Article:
Syria and Jordan begin talks on opening vital border crossing

Members of the Russian military police patrol the Nassib border crossing with Jordan in the southern Syrian province of Daraa a on August 14, 2018. (AFP)
Updated 13 September 2018

Syria and Jordan begin talks on opening vital border crossing

  • Jordan and Syria held their first technical talks on opening a major border crossing
  • Damascus, which took back the crossing from the opposition, hopes to reopen the Nassib route

AMMAN:  Jordan and Syria held their first technical talks on opening a major border crossing in southern Syria that was recaptured from the opposition last July, a Jordanian official source said on Thursday.
Damascus, which took back the crossing from the opposition, hopes to reopen the Nassib route vital to its hopes of reviving Syria’s shattered economy and rebuilding in territory under its control.
Amman also hopes the opening of the border crossing will reactivate billions of dollars of annual transit trade between Europe and Gulf markets across Syria.
The source told Reuters a technical committee from the two countries held their first meeting on the border crossing on Wednesday to begin discussions on the practical arrangements from customs to security needed to reopen the crossing.
“The meetings will continue to put a complete view of all the arrangements linked to reopening the crossings in the coming period,” the source said.
Another Jordanian official said the crossing could open by the end of this year.
The closure of the crossing has also weighted on Lebanese exporters who used it to export hundreds of millions of dollars of produce and goods to lucrative Gulf markets.
Jordan’s private sector are also pinning hopes of a revival in bilateral trade in a major neighboring market where Jordanian business have long standing ties.
The Syrian government has recovered control of most of the country with help from its allies Russia and Iran.
With Russian air power, government forces have this year defeated the armed opposition in the last remaining enclaves near the cities of Homs and Damascus, and swept through the rebel-held southwest. 


Cairo turns to Tokyo for a lesson on education

Updated 23 August 2019

Cairo turns to Tokyo for a lesson on education

  • The Japanese education system is recognized as one of the top five worldwide

CAIRO: Egypt is seeking Japan’s help to improve its education system, which has fallen to 130th place in international rankings.

The Japanese education system is recognized as one of the top five worldwide, and Cairo is hoping to apply key aspects of Japan’s approach to the Egyptian curriculum.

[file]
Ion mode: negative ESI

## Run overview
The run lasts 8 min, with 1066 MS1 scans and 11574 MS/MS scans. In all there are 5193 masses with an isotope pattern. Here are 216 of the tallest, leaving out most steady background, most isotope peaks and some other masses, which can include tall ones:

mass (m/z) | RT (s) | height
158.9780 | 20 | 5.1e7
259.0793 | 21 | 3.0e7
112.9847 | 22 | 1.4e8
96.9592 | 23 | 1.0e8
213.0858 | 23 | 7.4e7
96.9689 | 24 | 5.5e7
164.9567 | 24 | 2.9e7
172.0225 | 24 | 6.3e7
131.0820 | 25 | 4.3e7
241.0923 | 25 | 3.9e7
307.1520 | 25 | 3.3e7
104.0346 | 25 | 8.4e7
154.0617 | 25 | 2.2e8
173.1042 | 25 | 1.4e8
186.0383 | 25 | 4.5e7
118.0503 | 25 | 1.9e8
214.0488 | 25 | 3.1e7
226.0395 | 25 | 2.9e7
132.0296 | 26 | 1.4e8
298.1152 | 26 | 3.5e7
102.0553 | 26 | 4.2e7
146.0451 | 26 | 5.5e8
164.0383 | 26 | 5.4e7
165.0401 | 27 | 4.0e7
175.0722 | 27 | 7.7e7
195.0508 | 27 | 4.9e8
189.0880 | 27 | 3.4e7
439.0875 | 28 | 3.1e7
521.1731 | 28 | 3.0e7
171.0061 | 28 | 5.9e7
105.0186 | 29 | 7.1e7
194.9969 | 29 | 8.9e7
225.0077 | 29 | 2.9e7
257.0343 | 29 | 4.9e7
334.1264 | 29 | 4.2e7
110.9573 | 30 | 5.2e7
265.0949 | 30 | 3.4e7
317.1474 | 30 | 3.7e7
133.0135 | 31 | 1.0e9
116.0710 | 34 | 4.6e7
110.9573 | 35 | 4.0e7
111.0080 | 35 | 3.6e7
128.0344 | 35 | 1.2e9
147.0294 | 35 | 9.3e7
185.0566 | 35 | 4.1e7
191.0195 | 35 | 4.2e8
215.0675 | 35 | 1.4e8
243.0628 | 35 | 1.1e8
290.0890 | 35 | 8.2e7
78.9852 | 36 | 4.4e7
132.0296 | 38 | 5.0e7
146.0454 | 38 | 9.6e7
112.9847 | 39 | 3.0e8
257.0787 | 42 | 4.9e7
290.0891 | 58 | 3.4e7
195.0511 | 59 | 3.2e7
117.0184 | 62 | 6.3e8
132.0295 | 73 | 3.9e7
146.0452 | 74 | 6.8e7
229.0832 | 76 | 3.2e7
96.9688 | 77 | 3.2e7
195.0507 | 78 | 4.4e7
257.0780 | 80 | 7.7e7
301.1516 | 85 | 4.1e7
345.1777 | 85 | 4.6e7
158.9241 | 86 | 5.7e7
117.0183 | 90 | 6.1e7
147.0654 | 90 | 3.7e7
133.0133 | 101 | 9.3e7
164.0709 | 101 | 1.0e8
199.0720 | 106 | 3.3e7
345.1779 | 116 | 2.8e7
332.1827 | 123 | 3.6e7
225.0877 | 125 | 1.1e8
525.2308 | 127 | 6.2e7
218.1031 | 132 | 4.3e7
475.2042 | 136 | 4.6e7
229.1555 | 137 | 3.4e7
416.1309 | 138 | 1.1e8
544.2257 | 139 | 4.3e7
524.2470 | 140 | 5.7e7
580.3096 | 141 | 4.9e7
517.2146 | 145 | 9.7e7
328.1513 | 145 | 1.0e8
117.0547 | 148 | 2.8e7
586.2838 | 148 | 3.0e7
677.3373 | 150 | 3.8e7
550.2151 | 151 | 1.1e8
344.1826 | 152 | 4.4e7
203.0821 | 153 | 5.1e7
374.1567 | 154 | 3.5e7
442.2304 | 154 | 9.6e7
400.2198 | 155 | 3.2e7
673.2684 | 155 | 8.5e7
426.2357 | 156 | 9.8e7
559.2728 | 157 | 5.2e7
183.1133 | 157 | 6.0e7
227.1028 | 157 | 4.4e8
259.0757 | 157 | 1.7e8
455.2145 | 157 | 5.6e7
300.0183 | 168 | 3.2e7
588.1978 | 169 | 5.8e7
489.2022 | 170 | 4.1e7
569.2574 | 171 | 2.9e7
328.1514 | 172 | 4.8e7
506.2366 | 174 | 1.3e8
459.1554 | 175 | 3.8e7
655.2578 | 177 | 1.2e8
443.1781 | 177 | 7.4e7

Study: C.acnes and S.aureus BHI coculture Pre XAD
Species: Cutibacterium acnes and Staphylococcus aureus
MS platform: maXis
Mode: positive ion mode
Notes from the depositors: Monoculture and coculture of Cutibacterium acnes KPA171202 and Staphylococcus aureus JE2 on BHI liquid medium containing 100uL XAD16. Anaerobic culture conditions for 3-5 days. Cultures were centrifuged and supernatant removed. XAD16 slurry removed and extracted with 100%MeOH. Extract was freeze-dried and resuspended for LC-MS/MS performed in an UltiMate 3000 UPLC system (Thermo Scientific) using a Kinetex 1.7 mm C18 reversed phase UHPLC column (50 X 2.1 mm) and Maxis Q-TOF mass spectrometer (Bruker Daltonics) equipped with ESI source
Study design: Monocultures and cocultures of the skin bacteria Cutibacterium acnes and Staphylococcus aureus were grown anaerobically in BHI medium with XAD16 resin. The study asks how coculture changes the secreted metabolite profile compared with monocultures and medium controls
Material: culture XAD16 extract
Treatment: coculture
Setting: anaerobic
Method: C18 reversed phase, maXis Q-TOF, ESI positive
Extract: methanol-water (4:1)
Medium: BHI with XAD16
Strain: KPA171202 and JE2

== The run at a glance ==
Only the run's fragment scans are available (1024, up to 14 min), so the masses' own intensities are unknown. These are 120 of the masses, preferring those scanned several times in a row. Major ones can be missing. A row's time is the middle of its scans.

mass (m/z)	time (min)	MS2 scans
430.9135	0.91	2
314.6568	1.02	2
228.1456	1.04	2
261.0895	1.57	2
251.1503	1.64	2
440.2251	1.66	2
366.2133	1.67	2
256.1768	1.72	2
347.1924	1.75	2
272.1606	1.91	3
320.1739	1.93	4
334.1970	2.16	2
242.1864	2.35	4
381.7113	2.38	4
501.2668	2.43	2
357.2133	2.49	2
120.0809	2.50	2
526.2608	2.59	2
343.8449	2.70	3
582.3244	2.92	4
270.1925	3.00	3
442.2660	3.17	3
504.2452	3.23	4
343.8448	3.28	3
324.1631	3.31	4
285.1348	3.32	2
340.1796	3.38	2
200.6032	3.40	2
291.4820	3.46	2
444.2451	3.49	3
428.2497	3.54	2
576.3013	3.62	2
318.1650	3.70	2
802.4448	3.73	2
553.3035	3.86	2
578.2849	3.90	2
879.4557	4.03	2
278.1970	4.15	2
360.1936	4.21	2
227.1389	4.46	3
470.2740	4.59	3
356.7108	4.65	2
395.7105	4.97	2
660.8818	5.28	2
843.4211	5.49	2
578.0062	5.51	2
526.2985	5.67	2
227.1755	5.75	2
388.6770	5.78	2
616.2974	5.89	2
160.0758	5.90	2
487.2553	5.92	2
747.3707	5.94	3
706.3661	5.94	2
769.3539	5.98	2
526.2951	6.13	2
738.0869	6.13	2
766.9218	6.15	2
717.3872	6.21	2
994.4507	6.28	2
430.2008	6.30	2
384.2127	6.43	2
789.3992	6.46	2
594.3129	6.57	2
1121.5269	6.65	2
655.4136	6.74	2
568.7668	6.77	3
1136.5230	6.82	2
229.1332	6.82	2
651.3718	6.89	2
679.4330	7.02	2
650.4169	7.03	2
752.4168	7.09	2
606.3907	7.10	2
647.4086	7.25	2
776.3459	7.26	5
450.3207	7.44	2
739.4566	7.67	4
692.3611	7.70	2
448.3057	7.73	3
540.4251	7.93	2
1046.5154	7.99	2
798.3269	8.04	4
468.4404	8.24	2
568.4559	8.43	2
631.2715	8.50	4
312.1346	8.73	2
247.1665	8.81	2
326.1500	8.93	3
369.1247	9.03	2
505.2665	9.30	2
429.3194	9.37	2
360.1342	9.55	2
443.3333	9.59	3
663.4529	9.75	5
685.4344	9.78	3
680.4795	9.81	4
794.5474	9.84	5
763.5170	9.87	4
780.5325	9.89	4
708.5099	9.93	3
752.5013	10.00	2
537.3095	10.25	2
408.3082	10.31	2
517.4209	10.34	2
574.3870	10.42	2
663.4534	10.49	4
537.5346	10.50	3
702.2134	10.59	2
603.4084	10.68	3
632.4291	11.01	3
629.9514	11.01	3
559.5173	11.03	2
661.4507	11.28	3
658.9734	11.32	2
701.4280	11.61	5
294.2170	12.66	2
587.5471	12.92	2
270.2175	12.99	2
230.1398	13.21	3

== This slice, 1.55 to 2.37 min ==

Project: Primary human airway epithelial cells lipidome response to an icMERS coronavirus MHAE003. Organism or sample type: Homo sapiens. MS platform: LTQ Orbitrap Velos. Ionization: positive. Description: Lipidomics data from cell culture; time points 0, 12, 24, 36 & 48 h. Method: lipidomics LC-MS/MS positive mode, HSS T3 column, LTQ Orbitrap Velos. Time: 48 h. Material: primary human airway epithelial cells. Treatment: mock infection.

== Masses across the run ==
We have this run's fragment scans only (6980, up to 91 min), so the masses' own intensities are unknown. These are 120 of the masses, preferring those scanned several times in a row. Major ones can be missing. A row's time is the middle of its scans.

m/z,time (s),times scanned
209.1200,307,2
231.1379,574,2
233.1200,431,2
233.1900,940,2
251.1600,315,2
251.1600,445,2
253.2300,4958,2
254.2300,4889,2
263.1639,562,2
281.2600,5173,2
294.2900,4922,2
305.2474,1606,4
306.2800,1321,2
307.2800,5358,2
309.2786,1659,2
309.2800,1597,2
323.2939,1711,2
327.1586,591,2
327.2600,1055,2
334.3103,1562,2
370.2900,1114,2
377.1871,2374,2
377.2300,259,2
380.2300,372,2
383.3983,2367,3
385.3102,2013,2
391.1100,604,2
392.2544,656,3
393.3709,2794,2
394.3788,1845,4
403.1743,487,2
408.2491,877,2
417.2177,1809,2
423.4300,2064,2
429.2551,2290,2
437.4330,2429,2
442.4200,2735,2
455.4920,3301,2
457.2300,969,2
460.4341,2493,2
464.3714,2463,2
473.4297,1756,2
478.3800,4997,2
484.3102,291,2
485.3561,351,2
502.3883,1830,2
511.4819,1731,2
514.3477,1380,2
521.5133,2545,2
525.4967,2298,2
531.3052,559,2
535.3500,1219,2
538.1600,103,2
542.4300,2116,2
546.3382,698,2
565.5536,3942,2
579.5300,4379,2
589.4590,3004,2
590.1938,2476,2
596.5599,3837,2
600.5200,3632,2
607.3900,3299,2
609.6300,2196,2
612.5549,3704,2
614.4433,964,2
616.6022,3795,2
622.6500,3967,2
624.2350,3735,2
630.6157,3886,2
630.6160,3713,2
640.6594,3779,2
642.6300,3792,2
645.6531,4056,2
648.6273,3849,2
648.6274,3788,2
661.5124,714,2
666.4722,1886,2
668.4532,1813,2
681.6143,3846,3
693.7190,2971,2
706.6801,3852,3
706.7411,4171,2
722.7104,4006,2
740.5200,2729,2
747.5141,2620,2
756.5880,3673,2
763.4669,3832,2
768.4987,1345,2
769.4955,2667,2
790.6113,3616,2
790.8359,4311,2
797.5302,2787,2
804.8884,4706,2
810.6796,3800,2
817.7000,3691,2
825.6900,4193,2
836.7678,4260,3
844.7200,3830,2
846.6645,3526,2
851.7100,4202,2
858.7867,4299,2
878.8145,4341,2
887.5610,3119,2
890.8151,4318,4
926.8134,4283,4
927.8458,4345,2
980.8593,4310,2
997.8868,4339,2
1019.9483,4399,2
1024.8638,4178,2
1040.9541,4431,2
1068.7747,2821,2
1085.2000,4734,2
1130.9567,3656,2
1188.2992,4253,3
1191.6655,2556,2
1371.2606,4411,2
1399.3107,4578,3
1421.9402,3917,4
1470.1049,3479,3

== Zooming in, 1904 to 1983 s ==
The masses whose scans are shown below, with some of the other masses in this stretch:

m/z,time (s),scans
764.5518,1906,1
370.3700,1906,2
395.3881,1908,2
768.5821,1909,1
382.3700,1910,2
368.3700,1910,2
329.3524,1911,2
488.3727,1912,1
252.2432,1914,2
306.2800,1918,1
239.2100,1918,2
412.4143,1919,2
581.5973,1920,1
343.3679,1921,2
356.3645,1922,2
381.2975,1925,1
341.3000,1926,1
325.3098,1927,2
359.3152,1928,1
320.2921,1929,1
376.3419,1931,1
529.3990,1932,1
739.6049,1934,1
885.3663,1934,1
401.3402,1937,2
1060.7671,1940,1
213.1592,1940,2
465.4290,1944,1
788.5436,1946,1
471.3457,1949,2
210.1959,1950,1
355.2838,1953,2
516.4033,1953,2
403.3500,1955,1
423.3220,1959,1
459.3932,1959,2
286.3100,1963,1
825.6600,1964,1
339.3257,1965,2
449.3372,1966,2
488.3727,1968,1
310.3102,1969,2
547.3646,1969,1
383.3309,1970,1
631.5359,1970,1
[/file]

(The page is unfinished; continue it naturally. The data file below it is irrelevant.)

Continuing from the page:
Education has played a major role in transforming Japan from a feudal state receiving aid following World War II to a modern economic powerhouse. 

During a visit to Japan in 2016, Egyptian President Abdel Fattah El-Sisi discussed political and economic development with Japanese officials, and was also briefed on the Japanese education system.

The Egyptian leader visited Japanese schools and called on Japan to help Egypt introduce a similar system in its schools.  

As part of Egyptian-Japanese cooperation, Japan’s embassy established cultural cooperation as well as technical and professional education links between the two countries. Collaboration has been strengthened from kindergarten to post-university, with Japanese experts contributing in various education fields.

Japanese experts have held seminars in schools across the country, focusing on basic education. 

During one seminar, Japan highlighted the importance of enhancing education by playing games during kindergarten and primary school, encouraging children’s ability and desire to explore.  

Education expert Ola El-Hazeq told Arab News that the Japanese system focuses on developing students’ sense of collective worth and responsibility toward society. This starts with their surrounding environment by taking care of school buildings, educational equipment and school furniture, for example.

“Japanese schools are known for being clean,” El-Hazeq said. “The first thing that surprises a school visitor is finding sneakers placed neatly in a locker or on wooden shelves at the school entrance. Each sneaker has its owner’s name on it. This is a habit picked up at most primary and intermediate schools as well as in many high schools.”

Japanese students also clean their classrooms, collect leaves that have fallen in the playground and take out the garbage. In many cases, teachers join students to clean up schools and also public gardens and beaches during the summer holidays.

El-Hazeq added that neither the teachers nor the students find it beneath their dignity to carry out such chores.

The academic year in Japan continues for almost 11 months, different from most other countries, with the Japanese academic year starting on April 1 and ending on March 31 the following year.

Japan’s school days and hours are relatively longer in comparison with other countries. Usually the school day is from 8 a.m. to 4 p.m. Teachers normally work until 5 p.m. but sometimes up to 7 p.m. Holidays are shorter than in other countries. Spring and winter holidays are no longer than 10 days, and the summer holiday ranges from 40 to 45 days.